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British-based firm Hawk-Eye was chosen over German company GoalControl to supply the ground-breaking technology at a meeting of the Premier League's 20 club chairmen.
Hawk-Eye's system uses seven cameras to track the movement of the ball and sends a signal to the match officials' watches within a second if the ball crosses one of the two goal-lines.
It will now be put in place at all Premier League grounds, while the Football Association also intends to install a system at London's Wembley Stadium in time for the traditional season-opener, the Community Shield, in August.
"The Premier League is pleased to announce that it has awarded Hawk-Eye, the world's leading provider of vision processing instruments to sport, the contract to provide goal-line technology systems across its 20 member clubs and all 380 Barclays Premier League matches," the league announced on its official website, www.premierleague.com.
"The camera-based system will be installed during the close season ready for use on the opening weekend of the 2013/14 Barclays Premier League season - Saturday 17 August.
"This will be the first time that goal-line technology is used in any domestic competition."
Premier League chief executive Richard Scudamore said that he was keen to see Hawk-Eye replays of contentious decisions relayed to fans during matches.
"The fact it was a camera-based system was critical," he said.
"Replays will be made available to all our host broadcasters and we are examining the feasibility of them being used on in-stadium big-screens. It is essential that fans see the system in action to know that it is working."
Paul Hawkins, the inventor of the Hawk-Eye system, said: "We understand the responsibility that we have been given and that the real challenge lies ahead in consistently delivering the technology that football deserves."
The Premier League, the world's most popular domestic football championship, is in line to become the first of Europe's major leagues to introduce the technology.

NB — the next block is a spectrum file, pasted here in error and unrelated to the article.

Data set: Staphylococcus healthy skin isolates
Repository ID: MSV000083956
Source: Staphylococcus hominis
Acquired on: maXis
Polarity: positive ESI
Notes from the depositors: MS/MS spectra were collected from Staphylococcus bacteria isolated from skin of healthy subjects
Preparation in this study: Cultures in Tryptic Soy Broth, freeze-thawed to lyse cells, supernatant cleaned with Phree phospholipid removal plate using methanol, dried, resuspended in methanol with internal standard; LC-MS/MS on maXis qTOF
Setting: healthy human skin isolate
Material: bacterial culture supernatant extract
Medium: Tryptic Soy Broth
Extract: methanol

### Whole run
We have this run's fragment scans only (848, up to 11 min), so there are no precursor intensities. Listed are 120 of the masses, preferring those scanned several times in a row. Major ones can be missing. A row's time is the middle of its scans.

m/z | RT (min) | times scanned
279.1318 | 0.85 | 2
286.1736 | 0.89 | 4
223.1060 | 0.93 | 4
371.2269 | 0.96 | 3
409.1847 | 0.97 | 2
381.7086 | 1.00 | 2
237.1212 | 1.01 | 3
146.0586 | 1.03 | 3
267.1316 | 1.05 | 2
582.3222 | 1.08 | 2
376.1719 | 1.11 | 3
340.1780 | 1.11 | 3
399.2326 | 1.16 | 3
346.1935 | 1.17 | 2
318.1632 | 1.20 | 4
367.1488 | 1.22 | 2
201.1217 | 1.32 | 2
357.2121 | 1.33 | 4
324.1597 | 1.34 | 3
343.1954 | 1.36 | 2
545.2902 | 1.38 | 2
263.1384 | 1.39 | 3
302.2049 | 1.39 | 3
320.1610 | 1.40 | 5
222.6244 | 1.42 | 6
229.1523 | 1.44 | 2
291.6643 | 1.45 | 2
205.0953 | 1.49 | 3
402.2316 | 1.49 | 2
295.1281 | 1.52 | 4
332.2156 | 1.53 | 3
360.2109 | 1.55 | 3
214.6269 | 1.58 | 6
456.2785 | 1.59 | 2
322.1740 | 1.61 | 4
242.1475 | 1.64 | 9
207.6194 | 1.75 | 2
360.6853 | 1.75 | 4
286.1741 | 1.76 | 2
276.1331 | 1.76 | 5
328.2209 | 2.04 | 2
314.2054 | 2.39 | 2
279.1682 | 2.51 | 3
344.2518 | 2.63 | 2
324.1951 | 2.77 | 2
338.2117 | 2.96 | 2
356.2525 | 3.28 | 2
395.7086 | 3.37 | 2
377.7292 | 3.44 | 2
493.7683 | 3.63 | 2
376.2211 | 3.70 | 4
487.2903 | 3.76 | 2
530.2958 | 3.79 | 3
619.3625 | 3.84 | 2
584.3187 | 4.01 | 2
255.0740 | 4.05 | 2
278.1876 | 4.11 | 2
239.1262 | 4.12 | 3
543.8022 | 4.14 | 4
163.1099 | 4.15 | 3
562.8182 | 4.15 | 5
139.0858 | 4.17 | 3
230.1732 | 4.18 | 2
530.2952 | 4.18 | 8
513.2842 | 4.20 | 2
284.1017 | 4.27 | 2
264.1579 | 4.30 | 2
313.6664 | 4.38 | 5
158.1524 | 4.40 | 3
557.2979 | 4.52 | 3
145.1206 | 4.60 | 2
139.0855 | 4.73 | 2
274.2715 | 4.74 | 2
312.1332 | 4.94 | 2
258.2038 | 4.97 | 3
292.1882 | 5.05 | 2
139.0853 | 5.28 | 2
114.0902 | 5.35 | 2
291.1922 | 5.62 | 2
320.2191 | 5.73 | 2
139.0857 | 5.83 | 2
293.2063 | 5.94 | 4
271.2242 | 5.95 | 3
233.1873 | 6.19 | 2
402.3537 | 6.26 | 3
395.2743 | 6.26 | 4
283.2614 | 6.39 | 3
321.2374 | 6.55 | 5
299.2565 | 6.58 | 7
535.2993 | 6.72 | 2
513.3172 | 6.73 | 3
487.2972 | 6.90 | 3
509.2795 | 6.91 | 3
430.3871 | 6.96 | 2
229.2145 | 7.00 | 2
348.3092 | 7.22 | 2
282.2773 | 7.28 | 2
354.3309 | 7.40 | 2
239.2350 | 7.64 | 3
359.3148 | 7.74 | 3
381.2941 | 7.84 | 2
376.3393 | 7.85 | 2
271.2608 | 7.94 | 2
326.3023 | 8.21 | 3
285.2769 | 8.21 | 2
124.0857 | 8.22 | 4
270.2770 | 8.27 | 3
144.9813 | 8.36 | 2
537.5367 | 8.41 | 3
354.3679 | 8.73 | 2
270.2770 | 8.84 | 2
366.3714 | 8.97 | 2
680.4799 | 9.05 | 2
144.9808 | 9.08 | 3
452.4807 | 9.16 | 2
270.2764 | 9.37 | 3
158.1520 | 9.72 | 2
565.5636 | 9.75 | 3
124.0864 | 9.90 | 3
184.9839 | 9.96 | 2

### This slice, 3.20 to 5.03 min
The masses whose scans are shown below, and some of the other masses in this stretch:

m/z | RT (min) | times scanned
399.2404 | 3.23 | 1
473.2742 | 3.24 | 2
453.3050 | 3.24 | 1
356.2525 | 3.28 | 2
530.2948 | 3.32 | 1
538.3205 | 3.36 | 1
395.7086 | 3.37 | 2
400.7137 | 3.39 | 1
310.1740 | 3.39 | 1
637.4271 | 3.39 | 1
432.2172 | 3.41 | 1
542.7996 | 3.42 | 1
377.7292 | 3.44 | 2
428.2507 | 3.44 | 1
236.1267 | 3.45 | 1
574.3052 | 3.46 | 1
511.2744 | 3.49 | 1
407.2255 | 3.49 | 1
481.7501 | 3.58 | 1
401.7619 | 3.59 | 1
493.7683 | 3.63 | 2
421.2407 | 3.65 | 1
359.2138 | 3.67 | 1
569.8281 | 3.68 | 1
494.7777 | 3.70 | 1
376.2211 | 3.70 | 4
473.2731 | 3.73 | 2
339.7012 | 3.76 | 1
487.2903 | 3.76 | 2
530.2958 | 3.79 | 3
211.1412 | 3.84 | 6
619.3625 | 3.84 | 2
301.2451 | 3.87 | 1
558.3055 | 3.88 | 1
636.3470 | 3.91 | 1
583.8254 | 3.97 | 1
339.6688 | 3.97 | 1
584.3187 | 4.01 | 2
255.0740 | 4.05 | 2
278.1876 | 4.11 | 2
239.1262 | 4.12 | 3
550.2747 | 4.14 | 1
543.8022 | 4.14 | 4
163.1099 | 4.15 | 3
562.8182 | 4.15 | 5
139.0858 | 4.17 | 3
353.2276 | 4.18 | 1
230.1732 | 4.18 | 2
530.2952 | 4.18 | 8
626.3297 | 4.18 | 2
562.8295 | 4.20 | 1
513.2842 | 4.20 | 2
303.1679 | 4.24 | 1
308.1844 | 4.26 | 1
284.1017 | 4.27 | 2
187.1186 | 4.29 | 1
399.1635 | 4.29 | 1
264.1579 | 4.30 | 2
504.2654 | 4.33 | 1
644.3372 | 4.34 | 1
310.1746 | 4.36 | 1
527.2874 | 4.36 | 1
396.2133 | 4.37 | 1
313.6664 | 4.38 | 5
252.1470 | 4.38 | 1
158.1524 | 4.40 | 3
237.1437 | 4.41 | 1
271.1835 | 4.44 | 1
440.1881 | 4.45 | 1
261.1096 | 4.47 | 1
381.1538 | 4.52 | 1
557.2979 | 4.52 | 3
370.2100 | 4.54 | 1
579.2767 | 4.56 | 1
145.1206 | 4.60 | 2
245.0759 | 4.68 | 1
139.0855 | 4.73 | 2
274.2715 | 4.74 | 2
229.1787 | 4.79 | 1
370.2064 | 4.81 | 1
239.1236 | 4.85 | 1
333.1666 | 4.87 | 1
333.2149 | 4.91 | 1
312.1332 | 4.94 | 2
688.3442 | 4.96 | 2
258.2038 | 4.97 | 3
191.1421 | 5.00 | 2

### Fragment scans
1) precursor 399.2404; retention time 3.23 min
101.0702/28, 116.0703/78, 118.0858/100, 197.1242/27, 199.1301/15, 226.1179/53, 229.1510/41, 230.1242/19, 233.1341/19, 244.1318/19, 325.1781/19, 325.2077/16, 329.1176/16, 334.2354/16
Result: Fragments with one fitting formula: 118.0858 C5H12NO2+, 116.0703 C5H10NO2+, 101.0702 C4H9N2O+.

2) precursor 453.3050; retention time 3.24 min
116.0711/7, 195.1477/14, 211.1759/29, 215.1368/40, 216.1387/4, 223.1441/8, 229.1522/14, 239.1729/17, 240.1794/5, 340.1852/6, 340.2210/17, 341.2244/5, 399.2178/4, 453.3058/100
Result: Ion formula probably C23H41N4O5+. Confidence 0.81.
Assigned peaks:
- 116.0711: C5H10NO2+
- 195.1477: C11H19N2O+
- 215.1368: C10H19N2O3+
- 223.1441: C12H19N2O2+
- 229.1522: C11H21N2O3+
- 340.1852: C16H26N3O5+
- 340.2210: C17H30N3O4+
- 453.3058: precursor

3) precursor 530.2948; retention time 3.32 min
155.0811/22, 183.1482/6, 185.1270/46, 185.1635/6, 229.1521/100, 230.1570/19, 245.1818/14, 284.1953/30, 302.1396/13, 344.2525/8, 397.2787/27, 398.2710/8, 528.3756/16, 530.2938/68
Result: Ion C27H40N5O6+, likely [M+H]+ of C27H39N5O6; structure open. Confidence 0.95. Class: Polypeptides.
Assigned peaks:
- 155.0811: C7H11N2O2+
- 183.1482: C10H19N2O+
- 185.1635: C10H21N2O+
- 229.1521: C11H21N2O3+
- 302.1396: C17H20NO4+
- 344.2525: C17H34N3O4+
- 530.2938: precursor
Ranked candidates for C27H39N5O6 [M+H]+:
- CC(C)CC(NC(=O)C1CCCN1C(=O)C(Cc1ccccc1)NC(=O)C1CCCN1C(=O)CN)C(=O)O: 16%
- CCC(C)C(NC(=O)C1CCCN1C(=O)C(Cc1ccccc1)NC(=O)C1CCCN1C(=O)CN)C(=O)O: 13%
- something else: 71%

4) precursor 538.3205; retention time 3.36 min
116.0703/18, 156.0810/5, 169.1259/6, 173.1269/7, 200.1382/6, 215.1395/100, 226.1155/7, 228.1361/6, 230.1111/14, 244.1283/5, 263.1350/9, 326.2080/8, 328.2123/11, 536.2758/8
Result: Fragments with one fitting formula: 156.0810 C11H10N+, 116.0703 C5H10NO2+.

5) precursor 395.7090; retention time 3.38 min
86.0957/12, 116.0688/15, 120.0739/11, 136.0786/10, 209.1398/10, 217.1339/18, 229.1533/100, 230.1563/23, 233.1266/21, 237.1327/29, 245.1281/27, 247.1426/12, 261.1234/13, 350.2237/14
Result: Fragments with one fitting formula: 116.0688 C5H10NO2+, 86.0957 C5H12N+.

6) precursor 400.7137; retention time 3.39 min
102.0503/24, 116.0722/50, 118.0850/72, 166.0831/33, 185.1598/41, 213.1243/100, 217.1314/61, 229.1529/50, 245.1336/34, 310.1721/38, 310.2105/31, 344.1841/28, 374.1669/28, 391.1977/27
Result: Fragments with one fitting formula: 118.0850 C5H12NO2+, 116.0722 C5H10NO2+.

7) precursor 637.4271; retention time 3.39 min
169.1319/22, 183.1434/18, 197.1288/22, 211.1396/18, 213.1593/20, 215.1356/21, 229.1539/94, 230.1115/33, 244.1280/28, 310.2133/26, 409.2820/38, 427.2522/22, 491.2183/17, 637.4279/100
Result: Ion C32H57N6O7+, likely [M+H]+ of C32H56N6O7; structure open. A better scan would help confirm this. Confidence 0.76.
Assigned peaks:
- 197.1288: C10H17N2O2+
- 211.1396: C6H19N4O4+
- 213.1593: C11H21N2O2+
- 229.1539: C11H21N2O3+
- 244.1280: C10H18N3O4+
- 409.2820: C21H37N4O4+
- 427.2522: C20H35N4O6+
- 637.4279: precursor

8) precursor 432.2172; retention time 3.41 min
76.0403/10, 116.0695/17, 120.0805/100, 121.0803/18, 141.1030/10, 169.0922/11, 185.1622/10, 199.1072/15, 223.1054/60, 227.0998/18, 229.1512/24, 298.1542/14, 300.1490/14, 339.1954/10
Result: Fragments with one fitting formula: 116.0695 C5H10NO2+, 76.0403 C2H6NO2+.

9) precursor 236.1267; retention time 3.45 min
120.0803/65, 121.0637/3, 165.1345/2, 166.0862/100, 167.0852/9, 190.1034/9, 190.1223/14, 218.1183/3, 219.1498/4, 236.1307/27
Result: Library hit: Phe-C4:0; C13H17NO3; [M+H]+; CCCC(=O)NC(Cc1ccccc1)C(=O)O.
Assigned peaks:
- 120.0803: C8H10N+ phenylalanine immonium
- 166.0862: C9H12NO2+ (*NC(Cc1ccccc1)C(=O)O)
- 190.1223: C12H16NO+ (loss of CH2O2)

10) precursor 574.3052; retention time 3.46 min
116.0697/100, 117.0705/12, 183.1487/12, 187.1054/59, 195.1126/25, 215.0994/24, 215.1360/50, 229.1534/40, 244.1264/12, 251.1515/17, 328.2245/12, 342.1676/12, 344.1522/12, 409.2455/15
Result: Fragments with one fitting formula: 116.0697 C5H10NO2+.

Its arrival will mark the biggest change in the English game since the back-pass rule was introduced in 1992, preventing goalkeepers from picking up passes from team-mates.
"It's probably one of those moments that will go down with the changes to the offside rule and the back-pass rule, which most of us at the time were very sceptical about, but which we've now taken to our hearts because we appreciate it and it's speeded the game up," said England manager Roy Hodgson.
Hawk-Eye, which was bought by electronics giant Sony in 2011, already provides ball-tracking systems for tennis and cricket.
Earlier this month, world governing body FIFA chose GoalControl, which uses another camera-based system, to provide the technology at the Confederations Cup in Brazil in June.
Goal-line technology has been introduced in a bid to eliminate controversies that occur when officials fail to notice that the ball has crossed the goal-line during matches.
One recent high-profile example occurred at the 2010 World Cup in South Africa, when England midfielder Frank Lampard was denied a goal in his side's last-16 encounter with Germany despite his shot having clearly crossed the line.
FA chairman David Bernstein said the Lampard incident represented a tipping point.
"This is long overdue and hopefully we won't have a repeat of the debacle in the last World Cup," he said. "It's a very important day and we have worked for this for a very long time."
Goal-line technology was used for the first time at last year's Club World Cup in Japan, when systems developed by both Hawk-Eye and GoalControl were deployed.
The head of Spain's La Liga said it hoped to bring in similar technology within three years.
"We are not going to be as quick as the Premier League but we are in favour of the system," Francisco Roca Perez told the Soccerex conference.
"I expect that in two or three years we will be able to do something like this, either with technology that we buy or that we create ourselves."
The Premier League, meanwhile, said it has ratified financial controls that limit increases in players' wage bills and oblige clubs to restrict losses to £105 million ($162 million, 123 million euros) over a three-year period.